5. Shop Venice’s markets. If you’re able to rent a place, do your shopping at the Rialto markets early each morning, where you can buy wonderful, local seafood, or the Monday organic markets (which start around 11am-noon) at Piazzale Roma, where there’s beautiful fresh fruit and vegetables from the islands in Venice’s lagoon. If you’re not renting a place, the markets are still the place to head to buy delicious fresh fruit to munch on during the day or cheeses, cold cuts and wine for snacks in the evening. There are a few lovely quiet spots on the canal behind the markets where you can dangle your legs over the side and watch the boats go by.

6. Buy a quintessentially Venetian souvenir. Mementos don’t come more local than the beautiful handcrafted notebooks, journals, albums and stationery made by master bookbinder Paolo Olbi, one of the city’s true artisans, in his workshop in Castello. You can visit Paolo at one of his two pretty shops, on Calle della Mandola or Campo Santa Maria Nova where you could be lucky to spot him embossing patterns onto exquisite leather covers. Say I sent you! If you only buy one thing, make it something of Paolo’s. Campo Santa Maria Nuova 6061; 041 523 7655 and Calle della Mandola 3653; 041 528 5025

7. Eat like the locals. This means not eating at the tourist restaurants on the main squares or beside the Grand Canal, and slipping into the backstreets, where you probably won’t have a spectacular view, but you will get to eat stunning food. Make your first stop my favorite Venetian restaurant Trattoria Antiche Carampane (Rio Tera de la Carampane, just off Ramo del Tamossi at San Polo). Note the sign out front which says, "No pizza, no lasagne, no menù turistico” – this is exactly what I love about this place. Owner Francesco heads to the Rialto markets with his chefs every morning to buy the freshest local seafood and that’s what you find on the tables here. Call ahead and book a table, and take a map, it’s tricky to find. And that’s exactly how we like it! Ask Francesco or his waiters for more eating tips.

8. Better yet, learn to cook local cuisine. Try to make time for a cooking class with Countess Enrica Rocca to learn how to cook Venetian cuisine. It’s a full day but a fun day. It begins with a chat over coffee at a café with the other students to decide what to cook, followed by a market walk to see what’s fresh and buy the ingredients, a visit to MilleVini (one of Venice’s best wine shops where Lorenzo will brief you on Veneto wine) and then a spritz at the bar across the lane before strolling back to Enrica’s. Held in her light-filled Dorsoduro home, this could just be the best time you’ll have in Venice, if not your whole trip!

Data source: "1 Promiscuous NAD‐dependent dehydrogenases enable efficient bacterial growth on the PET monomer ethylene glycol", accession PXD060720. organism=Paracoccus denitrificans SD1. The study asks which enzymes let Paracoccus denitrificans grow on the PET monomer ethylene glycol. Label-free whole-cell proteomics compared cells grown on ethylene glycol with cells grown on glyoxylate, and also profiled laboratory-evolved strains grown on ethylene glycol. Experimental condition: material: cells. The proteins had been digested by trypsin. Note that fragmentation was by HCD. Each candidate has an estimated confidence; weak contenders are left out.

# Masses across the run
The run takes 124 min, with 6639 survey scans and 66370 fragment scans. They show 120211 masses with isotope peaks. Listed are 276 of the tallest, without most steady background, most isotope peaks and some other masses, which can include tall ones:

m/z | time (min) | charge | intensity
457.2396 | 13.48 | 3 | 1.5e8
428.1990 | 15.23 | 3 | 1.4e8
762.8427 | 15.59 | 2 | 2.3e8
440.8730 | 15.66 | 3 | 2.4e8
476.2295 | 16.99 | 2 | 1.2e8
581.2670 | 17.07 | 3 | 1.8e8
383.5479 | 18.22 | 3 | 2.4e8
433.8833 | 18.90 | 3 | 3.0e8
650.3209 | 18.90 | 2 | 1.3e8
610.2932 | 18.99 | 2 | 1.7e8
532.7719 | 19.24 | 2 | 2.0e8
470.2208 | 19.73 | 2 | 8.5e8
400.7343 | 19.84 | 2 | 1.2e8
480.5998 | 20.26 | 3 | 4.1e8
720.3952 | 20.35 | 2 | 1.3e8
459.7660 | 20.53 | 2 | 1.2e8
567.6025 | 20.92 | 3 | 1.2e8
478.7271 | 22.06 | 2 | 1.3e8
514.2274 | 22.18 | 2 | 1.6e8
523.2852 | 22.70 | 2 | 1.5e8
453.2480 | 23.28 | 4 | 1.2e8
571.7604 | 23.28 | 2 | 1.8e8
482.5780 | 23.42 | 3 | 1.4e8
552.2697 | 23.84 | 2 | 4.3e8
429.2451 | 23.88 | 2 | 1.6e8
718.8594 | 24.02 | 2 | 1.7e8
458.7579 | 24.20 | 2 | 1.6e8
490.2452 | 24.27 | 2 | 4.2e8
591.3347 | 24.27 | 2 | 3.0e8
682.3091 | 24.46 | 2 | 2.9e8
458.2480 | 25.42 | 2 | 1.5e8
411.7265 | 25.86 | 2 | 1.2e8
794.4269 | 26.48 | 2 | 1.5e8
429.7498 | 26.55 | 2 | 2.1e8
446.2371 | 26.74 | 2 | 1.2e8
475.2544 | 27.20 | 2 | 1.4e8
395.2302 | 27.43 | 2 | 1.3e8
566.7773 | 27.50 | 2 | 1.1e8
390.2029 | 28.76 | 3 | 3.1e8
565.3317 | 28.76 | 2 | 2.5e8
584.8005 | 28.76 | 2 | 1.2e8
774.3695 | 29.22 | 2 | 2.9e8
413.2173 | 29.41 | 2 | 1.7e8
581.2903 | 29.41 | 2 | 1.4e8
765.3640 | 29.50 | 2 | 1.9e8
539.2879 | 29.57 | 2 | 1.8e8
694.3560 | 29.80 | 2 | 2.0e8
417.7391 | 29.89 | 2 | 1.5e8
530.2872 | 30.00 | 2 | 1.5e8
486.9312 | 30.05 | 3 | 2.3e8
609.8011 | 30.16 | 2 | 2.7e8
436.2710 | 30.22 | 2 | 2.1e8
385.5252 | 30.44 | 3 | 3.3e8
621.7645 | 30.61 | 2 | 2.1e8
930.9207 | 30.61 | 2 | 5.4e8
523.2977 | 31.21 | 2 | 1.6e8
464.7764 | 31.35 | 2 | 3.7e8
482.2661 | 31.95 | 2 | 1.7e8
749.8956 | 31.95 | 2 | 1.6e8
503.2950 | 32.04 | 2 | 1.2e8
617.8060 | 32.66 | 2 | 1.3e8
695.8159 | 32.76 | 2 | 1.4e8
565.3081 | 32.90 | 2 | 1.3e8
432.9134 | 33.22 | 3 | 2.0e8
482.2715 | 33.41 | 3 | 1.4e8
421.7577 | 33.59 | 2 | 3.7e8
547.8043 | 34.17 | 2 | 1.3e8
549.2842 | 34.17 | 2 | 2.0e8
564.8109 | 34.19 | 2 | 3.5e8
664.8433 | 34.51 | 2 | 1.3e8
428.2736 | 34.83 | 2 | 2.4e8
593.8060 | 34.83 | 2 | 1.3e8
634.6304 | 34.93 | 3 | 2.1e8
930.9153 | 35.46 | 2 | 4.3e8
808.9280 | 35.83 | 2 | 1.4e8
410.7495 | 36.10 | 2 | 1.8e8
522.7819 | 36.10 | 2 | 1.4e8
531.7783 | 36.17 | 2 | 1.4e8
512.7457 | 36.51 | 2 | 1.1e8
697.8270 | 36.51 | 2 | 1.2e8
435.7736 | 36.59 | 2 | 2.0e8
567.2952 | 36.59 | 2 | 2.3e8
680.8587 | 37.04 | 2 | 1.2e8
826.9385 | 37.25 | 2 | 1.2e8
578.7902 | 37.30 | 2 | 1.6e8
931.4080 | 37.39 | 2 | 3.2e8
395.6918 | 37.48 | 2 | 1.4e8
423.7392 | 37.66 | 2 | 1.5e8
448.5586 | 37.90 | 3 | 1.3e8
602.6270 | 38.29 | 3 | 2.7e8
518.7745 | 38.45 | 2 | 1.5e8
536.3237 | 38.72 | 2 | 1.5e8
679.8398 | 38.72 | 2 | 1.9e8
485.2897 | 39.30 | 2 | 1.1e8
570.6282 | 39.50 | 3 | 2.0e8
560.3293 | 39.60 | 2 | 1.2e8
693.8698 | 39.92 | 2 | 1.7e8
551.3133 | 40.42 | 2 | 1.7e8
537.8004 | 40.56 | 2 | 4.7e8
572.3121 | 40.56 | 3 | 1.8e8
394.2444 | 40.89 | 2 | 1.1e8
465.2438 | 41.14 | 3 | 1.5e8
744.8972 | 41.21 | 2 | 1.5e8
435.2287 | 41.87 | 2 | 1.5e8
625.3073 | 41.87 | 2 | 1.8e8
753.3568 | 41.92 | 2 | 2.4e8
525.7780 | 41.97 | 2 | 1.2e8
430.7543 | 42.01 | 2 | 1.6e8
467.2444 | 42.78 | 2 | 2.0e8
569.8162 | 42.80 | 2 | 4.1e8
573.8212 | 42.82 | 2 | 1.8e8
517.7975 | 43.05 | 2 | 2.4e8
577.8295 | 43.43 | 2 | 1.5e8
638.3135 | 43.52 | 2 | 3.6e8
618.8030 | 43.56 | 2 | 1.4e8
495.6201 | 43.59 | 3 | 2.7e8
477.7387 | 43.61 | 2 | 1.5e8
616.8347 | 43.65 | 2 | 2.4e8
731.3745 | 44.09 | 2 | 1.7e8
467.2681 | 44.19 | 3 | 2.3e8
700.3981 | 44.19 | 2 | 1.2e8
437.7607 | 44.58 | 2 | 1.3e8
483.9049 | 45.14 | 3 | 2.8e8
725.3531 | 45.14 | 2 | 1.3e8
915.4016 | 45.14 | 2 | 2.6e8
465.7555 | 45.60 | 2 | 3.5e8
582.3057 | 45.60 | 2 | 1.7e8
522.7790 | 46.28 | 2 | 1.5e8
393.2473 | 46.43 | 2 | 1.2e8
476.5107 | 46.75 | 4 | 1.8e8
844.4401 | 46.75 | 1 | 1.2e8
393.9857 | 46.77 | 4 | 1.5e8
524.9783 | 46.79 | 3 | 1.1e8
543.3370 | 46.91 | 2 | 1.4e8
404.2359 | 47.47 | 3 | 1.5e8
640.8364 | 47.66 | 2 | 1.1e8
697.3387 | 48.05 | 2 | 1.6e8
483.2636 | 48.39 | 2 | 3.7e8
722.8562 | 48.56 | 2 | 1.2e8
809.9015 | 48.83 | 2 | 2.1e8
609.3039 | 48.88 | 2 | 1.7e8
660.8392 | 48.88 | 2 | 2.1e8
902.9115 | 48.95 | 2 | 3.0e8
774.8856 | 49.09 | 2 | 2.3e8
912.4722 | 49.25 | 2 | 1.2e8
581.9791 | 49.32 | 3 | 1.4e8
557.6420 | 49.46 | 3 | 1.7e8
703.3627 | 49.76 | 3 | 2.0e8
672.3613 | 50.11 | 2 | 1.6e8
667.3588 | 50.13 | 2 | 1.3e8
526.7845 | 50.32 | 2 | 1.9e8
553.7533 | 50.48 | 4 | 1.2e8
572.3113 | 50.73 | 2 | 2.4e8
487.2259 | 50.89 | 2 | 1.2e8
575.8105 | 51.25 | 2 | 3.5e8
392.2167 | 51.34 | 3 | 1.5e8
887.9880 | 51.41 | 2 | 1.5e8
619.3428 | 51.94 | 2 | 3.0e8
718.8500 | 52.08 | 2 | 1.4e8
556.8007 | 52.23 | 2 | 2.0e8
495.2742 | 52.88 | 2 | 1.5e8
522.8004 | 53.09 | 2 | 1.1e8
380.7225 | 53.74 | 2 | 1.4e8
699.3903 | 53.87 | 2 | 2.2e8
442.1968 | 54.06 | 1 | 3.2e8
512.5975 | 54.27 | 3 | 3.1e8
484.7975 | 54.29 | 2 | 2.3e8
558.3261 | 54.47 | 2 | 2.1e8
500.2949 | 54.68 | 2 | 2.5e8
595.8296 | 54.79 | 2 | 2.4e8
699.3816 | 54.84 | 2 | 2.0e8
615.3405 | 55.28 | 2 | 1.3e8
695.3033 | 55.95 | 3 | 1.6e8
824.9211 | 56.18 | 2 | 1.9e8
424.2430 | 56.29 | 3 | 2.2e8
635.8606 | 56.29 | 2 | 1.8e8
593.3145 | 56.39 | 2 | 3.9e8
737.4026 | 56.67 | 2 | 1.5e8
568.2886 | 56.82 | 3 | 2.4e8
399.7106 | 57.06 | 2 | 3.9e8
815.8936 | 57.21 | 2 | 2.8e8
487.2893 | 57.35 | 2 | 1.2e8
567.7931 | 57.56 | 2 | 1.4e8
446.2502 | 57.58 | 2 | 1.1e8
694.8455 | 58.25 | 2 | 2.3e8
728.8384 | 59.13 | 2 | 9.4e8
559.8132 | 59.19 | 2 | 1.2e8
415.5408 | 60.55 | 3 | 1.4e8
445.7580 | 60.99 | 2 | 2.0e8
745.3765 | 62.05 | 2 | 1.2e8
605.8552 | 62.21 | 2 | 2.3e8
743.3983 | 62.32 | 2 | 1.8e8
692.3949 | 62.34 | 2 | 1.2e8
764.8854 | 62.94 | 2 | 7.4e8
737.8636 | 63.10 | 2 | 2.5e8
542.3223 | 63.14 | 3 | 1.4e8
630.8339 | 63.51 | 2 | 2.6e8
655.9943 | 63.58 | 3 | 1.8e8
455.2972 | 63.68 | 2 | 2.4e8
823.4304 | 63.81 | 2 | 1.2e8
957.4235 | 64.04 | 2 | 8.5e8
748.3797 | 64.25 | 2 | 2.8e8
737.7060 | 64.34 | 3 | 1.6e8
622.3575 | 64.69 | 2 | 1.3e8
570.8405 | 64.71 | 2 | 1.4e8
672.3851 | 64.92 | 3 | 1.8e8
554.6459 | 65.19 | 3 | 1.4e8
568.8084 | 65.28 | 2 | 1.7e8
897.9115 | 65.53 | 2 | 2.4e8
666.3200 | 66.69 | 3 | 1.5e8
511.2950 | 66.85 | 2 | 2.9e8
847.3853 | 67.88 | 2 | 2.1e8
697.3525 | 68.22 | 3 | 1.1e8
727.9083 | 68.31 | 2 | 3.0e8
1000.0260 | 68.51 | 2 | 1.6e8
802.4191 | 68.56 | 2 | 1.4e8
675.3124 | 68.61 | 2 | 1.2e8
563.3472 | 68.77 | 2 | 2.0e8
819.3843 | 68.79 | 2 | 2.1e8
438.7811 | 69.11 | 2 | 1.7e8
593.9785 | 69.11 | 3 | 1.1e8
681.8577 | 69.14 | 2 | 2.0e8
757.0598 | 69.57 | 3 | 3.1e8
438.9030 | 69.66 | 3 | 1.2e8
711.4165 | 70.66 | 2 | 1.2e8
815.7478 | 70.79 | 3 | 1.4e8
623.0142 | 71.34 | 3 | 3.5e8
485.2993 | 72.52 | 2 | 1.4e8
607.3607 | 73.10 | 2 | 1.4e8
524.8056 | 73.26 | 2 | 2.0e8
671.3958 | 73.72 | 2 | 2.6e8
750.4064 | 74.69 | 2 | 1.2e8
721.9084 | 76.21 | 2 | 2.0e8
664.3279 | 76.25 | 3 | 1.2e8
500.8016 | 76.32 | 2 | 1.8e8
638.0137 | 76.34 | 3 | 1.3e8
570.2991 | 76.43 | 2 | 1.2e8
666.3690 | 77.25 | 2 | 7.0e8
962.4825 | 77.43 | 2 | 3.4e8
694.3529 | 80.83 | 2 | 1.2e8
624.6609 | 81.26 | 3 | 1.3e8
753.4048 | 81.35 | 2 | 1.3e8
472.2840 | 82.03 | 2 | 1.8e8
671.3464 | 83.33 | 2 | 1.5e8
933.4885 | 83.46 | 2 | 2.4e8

9. Kick Back on Campo Santa Margherita. Forget Harry’s Bar and the usual spots mentioned in all the travel guidebooks. My favorite place for a drink in Venice is one of the handful of bars and pubs on Campo Santa Margherita. They’re nothing special, so don’t order a martini, what you’ve come for is the local atmosphere. If you’re tired, head here for a quiet sunset spritz, but if you’re up for a bit of party, head here late when the square gets jam-packed with university students drinking beers. Prices are cheaper than Harry’s Bar and the place has a whole lot more atmosphere as far as I’m concerned.

10. Learn to love the spritz. That’s the tangerine-coloured drink you see Venetians clutching in their hands, from early in the morning (that’ll be council workers or market vendors who’ve been up since 4 a.m.!) until late at night (that’ll be the students on Campo Santa Margherita who don’t drink beer). I like mine in the late afternoon, just as the sun is setting. If you rent an apartment, you can make your own: Aperol or Campari, Prosecco, soda water and a slice of orange. Cin cin!

Images: courtesy of Terence Carter and Lara Dunston


  1. Maybe one day you can go bck to visit the places you left out? Like the UK and Venice! ;)

  2. I always find when I travel the list of places I want to go to always gets longer....